Tag Archives: India with children

When we tell people that we spent two months in India with our children
When we tell people that we spent two months in India with our children

Two months in India with three little children! Wow!

Sarah and her husband from Canada are travelling with their children aged 12, 10 and 5 for a year across Europe and Asia. They used our help to plan parts of their India trip and are guests authors for a series of blogs on travelling in India with children. 

When we tell people that we spent two months in India with our children, they generally have two responses. The first is “and how was THAT?” And then there is a barrage of questions about sickness, filth, food contamination, drinkable water, diarrhea, bugs, etc.  And it turns out that we weren’t sick, not even once. Actually much to my dismay, I put on a bit of weight!!!

Enjoying the countryside in Kerala

The second thing people say is, “wow, two months! You must have seen the WHOLE country!” Again, totally wrong. In two months of traveling around, spending no more than a week in most places and sometimes just a few days, we saw a fraction of what India has to offer.

India is so large and so diverse, is a world in and of itself. There are a huge variety of climates and ecosystems all within one country. As you travel from one location to another, the scenery and temperature will change drastically. The language also changes.

Being unable to understand Hindi, I could no better understand Punjabi, Tamil or any of the hundreds of other languages spoken in India and felt grateful for the English that people would communicate to me in.  The food was different depending on what part of India you were in – and although you could find dosas, for example, in both the south and north of India, the food and its’ flavour were directly related to the part of the country it came from.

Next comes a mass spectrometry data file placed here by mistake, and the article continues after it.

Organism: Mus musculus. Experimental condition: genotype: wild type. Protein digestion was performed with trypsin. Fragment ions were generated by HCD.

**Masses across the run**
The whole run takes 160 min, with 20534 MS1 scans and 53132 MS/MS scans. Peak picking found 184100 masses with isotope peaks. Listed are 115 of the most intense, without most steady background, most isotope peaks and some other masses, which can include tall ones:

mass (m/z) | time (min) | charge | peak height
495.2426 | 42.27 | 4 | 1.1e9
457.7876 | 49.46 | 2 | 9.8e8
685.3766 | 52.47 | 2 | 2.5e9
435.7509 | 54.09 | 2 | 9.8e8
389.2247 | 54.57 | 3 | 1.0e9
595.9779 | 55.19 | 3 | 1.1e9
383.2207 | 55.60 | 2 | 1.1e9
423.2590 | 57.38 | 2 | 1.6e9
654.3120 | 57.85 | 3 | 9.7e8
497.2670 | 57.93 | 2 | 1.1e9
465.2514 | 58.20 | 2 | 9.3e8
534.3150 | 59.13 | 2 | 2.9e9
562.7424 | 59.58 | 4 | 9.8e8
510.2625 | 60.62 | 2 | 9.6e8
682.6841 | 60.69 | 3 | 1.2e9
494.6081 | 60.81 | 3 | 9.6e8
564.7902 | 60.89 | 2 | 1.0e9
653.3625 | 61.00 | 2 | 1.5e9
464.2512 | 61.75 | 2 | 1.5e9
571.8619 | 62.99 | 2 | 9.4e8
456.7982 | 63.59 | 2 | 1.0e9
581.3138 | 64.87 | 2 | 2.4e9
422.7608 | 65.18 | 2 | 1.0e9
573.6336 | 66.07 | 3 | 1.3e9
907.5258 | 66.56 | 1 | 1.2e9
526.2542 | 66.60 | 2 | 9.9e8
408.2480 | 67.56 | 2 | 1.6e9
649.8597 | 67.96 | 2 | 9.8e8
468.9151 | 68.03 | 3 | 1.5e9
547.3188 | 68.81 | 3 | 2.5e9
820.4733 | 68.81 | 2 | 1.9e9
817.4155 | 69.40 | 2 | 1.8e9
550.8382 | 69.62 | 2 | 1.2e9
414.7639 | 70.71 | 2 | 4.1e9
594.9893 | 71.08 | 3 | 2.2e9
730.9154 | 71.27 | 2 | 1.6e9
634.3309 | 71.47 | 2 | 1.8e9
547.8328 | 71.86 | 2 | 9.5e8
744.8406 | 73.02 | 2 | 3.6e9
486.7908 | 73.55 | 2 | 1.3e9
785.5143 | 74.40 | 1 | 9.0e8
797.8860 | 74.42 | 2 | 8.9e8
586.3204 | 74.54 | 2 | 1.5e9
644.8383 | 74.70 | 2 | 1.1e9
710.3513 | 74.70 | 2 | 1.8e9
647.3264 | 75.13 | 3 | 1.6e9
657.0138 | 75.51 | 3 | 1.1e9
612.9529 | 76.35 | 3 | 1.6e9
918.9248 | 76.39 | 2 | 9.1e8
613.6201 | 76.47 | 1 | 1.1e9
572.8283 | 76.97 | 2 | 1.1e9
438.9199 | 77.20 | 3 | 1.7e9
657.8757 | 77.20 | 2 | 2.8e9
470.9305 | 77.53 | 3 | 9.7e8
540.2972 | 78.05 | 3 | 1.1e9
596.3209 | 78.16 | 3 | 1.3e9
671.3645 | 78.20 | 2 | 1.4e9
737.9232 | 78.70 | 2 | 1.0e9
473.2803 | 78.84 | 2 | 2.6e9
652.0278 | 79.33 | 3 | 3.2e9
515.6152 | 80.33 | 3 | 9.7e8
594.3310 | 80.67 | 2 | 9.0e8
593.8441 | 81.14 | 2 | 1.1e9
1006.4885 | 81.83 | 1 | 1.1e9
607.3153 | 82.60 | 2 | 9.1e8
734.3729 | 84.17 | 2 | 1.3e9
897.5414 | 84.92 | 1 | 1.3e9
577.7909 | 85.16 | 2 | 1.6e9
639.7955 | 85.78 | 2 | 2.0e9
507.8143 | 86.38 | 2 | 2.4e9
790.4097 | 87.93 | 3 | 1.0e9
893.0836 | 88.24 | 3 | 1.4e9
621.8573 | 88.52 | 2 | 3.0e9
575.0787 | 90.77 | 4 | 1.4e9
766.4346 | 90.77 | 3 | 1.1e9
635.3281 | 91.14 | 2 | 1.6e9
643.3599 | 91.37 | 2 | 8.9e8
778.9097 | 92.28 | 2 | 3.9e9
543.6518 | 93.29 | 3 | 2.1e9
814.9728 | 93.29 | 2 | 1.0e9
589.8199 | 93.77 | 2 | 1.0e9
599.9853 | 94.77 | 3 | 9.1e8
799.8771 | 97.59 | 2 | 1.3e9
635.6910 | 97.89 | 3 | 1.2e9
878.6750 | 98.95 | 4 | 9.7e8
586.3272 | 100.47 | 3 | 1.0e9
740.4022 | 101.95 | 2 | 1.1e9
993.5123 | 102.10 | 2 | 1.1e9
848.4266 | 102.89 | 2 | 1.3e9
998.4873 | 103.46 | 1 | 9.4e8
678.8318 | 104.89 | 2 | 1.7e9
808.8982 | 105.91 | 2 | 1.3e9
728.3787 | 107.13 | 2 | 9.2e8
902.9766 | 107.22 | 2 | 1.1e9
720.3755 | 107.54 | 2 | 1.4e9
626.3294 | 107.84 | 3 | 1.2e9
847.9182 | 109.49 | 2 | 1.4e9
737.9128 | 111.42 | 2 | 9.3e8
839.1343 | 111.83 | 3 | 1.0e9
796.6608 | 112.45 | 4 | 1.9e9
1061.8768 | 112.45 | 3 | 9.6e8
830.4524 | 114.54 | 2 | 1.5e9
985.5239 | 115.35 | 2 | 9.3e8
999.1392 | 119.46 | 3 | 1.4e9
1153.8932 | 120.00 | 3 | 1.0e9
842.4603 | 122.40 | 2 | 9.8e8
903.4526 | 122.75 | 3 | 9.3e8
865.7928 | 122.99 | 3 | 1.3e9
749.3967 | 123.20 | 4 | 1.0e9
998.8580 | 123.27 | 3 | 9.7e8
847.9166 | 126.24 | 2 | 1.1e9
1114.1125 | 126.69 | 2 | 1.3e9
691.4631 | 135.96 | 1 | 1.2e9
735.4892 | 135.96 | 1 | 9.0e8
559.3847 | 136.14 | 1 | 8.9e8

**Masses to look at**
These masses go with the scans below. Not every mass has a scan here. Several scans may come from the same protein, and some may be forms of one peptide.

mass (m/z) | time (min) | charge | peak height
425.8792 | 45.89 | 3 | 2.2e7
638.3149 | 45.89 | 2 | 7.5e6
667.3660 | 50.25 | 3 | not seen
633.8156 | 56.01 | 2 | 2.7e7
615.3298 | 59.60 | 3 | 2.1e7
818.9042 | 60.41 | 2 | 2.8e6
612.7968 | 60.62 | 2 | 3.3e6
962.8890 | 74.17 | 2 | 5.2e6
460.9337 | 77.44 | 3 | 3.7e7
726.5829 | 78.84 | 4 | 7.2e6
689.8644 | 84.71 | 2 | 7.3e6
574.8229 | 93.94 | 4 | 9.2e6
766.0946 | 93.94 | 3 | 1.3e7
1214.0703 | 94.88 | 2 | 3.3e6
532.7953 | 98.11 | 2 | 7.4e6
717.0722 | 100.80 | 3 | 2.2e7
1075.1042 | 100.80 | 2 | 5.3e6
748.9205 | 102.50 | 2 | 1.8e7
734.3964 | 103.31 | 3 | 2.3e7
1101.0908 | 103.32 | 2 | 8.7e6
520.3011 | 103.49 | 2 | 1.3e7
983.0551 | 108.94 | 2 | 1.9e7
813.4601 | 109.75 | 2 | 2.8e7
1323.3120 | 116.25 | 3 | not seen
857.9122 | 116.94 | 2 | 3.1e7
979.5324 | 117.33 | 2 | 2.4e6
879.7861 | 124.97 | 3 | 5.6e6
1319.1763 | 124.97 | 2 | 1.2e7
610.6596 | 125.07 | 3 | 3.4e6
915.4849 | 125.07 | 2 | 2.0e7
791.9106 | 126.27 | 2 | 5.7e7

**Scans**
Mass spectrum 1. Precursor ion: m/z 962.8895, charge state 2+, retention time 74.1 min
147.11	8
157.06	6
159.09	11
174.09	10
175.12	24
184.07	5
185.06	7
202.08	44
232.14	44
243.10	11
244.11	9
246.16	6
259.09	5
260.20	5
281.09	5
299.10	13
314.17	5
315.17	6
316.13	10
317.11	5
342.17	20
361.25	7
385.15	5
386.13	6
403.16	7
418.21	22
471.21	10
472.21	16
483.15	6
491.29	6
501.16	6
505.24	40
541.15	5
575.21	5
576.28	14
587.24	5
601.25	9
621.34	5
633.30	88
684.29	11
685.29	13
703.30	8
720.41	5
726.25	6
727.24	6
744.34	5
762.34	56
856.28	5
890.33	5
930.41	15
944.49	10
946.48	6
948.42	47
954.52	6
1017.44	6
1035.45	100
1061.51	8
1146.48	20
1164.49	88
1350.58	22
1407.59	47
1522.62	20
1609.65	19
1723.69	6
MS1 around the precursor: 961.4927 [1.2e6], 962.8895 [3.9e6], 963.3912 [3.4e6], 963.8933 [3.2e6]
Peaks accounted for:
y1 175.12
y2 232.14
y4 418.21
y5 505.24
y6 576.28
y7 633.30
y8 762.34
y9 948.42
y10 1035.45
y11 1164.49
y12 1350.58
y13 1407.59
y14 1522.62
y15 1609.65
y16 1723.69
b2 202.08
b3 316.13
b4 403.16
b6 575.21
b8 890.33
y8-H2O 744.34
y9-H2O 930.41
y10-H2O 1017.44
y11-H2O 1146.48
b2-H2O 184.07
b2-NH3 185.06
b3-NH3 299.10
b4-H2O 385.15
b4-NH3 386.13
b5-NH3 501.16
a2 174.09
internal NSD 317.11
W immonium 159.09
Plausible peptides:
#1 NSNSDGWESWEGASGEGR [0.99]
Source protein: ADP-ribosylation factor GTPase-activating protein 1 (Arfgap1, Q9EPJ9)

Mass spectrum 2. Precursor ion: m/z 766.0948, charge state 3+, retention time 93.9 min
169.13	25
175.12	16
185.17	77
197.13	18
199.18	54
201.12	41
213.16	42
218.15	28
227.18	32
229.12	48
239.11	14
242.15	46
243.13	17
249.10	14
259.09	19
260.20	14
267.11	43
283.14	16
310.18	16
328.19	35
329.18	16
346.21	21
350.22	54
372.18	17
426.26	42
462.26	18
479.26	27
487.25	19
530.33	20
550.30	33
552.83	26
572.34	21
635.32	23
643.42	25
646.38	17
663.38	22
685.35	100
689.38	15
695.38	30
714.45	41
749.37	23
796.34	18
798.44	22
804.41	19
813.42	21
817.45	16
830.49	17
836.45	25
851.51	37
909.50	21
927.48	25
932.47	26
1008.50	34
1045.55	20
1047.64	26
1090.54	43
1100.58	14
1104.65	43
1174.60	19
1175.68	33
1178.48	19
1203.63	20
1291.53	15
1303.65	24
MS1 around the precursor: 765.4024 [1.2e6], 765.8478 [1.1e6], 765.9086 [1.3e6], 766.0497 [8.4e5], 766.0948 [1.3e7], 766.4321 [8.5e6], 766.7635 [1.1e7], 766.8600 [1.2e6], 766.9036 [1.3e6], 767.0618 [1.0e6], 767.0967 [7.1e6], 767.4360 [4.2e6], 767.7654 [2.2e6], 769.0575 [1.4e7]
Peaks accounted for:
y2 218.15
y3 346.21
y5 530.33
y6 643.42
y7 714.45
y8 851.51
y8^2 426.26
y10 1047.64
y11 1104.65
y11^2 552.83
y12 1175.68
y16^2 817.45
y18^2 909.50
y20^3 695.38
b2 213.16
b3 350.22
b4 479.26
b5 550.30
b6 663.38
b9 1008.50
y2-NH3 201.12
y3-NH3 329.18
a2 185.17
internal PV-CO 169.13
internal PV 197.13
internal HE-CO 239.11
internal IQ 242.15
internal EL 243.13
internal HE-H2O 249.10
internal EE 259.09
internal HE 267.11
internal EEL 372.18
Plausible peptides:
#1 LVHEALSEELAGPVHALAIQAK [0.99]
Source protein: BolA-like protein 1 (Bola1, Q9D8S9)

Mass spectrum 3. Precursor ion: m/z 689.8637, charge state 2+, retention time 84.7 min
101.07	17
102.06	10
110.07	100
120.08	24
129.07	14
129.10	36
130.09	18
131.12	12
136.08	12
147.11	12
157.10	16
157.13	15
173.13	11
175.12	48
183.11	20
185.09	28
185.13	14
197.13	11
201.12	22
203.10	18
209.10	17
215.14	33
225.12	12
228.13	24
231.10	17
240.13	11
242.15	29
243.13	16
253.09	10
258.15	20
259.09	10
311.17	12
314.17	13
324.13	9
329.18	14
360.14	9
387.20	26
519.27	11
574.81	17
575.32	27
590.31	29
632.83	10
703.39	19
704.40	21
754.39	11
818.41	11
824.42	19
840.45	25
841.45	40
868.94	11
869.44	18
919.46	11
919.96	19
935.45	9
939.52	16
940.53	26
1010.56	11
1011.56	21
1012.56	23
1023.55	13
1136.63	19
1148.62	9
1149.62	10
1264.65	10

We arrived in Mumbai in early January of 2015 and traveled over to Aurangabad to see the amazing caves of Ellora and Ajanta. We then traveled south to the sanctuary of Hampi. From there we crossed over to the beaches of Goa and made our way south to Fort Kochi and the backwaters and beaches of Kerala. We then escaped the heat and flew north to Delhi and headed to the spiritual city of Rishikesh.

Mumbai Bombay – India with colonial flavours!

Aurangabad Stunning Ellora Caves in Aurangabad

After taking in what we could of the International Yoga Festival, we headed up to a hilltown on the edge of the Himilayas called Mussorie and enjoyed amazing views and cold weather. We made our way back to Delhi by train and did a quick one day trip to Taj Mahal and then flew out. Two months on the move and that was what we saw! Yes it was a lot and it was also nothing, all at once.

Himalaya View View of the Greater Himalayas from Mussorie